Another factor people have mentioned to me was ability/inability to continue healthy relationships with family and friends outside the community.  

And people have talked about restrictions on reading materials... only being allowed to read certain books, or certain types of books.  In some cases, just during formation; in other cases, a permanent restriction.  Again, was this a factor for anyone?  

 

 

 

 

I don't know about "most" middle of the road communities ... the one community I am closest to,  I would describe them as "middle of the road" and they do allow their postulants, in particular, more freedom.  They are allowed to keep cell phones, ipods, have money and are even encouraged to work at  part time jobs  during postulancy. They go home for a few days on the holidays (or a few days after the holidays if they are religious holidays). One of the postulants served as a bridesmaid in her best friend's wedding.   Now during novitiate it is more restrictive. But even professed Sisters have up to a month of home visit time each year. And I'm friends with a couple of them on facebook.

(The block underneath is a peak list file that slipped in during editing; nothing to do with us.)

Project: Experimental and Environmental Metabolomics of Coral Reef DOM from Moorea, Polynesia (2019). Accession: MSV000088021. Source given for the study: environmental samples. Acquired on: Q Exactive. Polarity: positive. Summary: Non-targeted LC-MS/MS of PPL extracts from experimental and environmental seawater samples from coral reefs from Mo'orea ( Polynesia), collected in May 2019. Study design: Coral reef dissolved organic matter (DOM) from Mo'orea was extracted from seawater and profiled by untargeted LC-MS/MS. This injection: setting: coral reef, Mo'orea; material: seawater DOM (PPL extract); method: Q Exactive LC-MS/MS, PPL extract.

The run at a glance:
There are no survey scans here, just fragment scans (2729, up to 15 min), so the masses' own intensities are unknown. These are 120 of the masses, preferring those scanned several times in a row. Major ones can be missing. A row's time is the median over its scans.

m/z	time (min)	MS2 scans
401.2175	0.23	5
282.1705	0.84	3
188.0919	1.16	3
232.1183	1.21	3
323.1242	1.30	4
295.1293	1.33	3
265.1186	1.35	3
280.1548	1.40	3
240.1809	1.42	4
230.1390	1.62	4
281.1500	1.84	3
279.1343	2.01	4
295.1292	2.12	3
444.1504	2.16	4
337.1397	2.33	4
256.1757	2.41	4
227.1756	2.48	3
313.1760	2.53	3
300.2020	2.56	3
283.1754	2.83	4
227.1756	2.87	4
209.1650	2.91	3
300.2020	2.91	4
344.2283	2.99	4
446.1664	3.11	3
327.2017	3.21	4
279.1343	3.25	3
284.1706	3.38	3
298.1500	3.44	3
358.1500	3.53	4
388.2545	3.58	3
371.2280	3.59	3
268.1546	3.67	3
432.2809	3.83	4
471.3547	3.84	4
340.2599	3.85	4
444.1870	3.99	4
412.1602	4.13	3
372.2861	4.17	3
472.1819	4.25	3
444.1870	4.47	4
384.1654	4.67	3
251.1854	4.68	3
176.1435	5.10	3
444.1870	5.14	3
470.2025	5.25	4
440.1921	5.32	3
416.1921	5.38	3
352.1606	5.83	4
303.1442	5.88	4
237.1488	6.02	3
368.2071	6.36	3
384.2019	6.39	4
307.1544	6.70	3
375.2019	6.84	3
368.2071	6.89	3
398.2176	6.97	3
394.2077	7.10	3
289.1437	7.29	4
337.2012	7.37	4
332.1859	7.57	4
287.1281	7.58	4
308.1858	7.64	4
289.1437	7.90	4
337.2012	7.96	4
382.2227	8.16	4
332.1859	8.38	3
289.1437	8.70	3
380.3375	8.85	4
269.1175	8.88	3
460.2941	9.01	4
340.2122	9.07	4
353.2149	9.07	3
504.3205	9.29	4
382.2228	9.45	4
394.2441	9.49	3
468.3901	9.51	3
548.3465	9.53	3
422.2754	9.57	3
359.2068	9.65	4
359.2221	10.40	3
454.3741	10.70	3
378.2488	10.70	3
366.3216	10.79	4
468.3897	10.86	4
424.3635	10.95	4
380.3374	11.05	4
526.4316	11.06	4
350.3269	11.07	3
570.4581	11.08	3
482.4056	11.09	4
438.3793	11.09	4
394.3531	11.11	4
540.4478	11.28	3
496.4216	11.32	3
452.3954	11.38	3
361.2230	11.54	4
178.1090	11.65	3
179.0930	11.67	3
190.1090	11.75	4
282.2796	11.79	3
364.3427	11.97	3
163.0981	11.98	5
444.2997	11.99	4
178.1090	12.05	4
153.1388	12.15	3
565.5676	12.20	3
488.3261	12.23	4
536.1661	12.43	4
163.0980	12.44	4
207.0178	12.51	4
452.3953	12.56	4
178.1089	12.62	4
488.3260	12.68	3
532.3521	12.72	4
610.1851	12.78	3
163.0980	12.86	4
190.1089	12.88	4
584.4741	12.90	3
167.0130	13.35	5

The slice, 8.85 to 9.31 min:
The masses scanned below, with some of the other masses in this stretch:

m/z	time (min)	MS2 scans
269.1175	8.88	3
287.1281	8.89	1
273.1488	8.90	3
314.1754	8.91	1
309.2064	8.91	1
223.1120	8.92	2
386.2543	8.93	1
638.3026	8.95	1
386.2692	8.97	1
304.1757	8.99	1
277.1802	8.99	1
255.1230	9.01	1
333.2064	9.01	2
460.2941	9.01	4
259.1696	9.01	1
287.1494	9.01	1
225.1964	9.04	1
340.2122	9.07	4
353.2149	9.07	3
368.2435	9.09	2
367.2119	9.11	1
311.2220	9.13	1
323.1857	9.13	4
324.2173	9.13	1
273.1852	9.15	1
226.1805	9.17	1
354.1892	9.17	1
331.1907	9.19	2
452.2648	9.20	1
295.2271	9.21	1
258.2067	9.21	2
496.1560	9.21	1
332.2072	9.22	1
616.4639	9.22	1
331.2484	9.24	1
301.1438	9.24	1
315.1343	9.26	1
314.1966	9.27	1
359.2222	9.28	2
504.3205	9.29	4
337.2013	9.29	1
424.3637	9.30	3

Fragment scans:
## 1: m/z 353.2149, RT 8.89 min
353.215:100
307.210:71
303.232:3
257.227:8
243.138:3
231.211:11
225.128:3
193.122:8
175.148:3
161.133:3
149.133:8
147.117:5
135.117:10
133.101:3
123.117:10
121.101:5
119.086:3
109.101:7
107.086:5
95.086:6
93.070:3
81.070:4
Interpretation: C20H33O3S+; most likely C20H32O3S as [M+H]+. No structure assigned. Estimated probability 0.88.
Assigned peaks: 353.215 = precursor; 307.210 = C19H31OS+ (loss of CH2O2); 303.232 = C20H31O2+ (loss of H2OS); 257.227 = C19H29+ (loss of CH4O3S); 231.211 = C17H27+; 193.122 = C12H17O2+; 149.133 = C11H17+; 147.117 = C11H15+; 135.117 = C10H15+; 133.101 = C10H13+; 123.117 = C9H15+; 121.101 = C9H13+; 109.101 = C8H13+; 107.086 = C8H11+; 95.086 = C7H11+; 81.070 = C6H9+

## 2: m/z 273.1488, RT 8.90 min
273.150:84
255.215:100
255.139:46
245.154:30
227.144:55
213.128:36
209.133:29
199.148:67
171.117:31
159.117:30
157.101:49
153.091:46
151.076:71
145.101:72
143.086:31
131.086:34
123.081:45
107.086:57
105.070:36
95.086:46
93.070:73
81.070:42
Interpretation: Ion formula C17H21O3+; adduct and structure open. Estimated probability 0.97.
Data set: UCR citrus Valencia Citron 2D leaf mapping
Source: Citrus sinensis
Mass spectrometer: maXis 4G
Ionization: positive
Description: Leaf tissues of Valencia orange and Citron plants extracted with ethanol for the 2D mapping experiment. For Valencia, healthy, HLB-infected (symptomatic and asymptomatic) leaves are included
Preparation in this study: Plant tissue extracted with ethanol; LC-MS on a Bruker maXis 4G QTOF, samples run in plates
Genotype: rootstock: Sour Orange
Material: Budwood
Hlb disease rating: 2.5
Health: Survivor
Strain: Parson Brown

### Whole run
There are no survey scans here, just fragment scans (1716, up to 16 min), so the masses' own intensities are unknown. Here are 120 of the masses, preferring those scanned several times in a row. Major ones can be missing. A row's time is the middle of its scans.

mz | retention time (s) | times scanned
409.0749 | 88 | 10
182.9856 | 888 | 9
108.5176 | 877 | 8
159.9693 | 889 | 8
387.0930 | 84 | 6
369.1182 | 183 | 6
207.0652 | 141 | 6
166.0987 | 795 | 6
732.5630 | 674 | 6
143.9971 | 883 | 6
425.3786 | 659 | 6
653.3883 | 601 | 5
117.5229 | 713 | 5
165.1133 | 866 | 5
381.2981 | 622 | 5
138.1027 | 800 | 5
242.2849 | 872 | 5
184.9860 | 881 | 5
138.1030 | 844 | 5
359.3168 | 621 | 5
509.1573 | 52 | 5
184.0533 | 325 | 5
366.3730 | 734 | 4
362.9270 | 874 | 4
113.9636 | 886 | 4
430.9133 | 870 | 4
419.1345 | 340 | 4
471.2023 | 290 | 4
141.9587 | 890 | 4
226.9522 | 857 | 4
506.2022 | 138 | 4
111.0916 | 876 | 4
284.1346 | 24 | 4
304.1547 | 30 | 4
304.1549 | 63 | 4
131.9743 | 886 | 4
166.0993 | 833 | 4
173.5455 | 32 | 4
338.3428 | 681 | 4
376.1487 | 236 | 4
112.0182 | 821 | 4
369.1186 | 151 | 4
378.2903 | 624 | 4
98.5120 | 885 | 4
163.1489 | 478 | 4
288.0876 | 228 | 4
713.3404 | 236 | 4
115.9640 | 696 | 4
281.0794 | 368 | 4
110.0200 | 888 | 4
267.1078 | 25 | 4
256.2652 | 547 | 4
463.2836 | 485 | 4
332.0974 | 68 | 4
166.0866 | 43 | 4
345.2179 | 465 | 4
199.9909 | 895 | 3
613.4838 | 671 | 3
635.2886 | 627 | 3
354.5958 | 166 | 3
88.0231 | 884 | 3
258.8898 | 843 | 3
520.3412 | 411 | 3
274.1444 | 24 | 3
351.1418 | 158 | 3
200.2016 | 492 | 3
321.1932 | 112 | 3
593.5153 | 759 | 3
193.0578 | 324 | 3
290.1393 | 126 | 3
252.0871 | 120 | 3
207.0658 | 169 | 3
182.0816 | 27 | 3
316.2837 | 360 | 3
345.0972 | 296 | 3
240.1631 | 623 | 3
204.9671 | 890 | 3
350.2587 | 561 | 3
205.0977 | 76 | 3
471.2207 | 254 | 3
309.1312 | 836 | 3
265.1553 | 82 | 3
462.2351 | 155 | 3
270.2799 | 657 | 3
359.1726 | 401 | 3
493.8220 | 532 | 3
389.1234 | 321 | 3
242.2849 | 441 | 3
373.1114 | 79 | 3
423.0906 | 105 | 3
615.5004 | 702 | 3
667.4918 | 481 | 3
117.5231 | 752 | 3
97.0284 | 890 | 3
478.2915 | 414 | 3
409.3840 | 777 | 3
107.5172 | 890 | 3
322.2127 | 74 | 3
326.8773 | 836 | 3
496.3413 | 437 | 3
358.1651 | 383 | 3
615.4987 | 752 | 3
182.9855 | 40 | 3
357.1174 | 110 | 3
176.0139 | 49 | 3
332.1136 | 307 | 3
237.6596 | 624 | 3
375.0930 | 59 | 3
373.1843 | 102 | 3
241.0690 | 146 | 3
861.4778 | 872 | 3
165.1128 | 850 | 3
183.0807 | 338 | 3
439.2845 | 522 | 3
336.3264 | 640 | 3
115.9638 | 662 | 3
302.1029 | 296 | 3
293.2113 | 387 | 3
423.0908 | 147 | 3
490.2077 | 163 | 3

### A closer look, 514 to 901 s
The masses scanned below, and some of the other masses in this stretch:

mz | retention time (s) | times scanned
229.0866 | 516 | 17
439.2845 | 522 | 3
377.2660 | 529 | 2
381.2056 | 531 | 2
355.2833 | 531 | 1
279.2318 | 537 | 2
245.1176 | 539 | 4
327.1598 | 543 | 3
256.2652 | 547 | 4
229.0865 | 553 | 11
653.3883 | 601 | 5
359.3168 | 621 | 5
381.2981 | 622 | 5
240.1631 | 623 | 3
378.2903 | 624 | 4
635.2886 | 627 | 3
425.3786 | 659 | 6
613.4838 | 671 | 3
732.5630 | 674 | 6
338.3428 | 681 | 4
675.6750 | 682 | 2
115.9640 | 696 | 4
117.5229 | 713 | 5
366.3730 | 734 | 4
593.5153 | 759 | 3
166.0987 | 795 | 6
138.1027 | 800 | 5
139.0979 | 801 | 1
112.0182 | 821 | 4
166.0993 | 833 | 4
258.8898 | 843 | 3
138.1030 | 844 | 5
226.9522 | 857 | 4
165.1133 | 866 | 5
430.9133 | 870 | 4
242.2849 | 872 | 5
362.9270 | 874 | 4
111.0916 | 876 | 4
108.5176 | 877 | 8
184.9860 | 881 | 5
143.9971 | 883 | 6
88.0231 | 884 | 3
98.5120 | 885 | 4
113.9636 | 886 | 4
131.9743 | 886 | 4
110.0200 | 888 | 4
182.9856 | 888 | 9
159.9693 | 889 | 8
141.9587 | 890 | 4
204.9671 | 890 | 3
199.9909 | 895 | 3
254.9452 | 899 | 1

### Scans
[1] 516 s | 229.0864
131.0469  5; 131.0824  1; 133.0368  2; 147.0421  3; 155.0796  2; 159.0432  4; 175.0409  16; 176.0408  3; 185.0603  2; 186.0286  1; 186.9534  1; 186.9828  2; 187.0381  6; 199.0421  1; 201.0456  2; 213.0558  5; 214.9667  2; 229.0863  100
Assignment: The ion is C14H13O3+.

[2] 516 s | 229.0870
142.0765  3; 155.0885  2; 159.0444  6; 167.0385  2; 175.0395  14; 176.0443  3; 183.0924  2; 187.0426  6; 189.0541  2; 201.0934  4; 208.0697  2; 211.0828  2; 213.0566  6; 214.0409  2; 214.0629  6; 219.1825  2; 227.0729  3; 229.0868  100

They do have rules. They have a habit, they have an adoration hour. But it is less restrictive. For example, one time I was there, a postulant came in the community room and sat on the floor. I kept waiting for her to get corrected but then a novice sat down there with her and they started singing. so much for that. That was not something I would have done as a postulant.  We sat in chairs and we were not even supposed to cross our ankles. 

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I think that perhaps the face of religious life is changing - very slowly and not everywhere.  This can make it very difficult for those of us who think of religious life per se as it once was and find it very difficult to change that thinking.  I went through a struggle with myself - "Where is the problem - is it me and my thinking or is it religious life".  Nowadays I think there is a place for all.  A place for religious life as it has long and traditionally been and a place when it is changing or has changed.  It is up to those discerning to decide to which they might be called.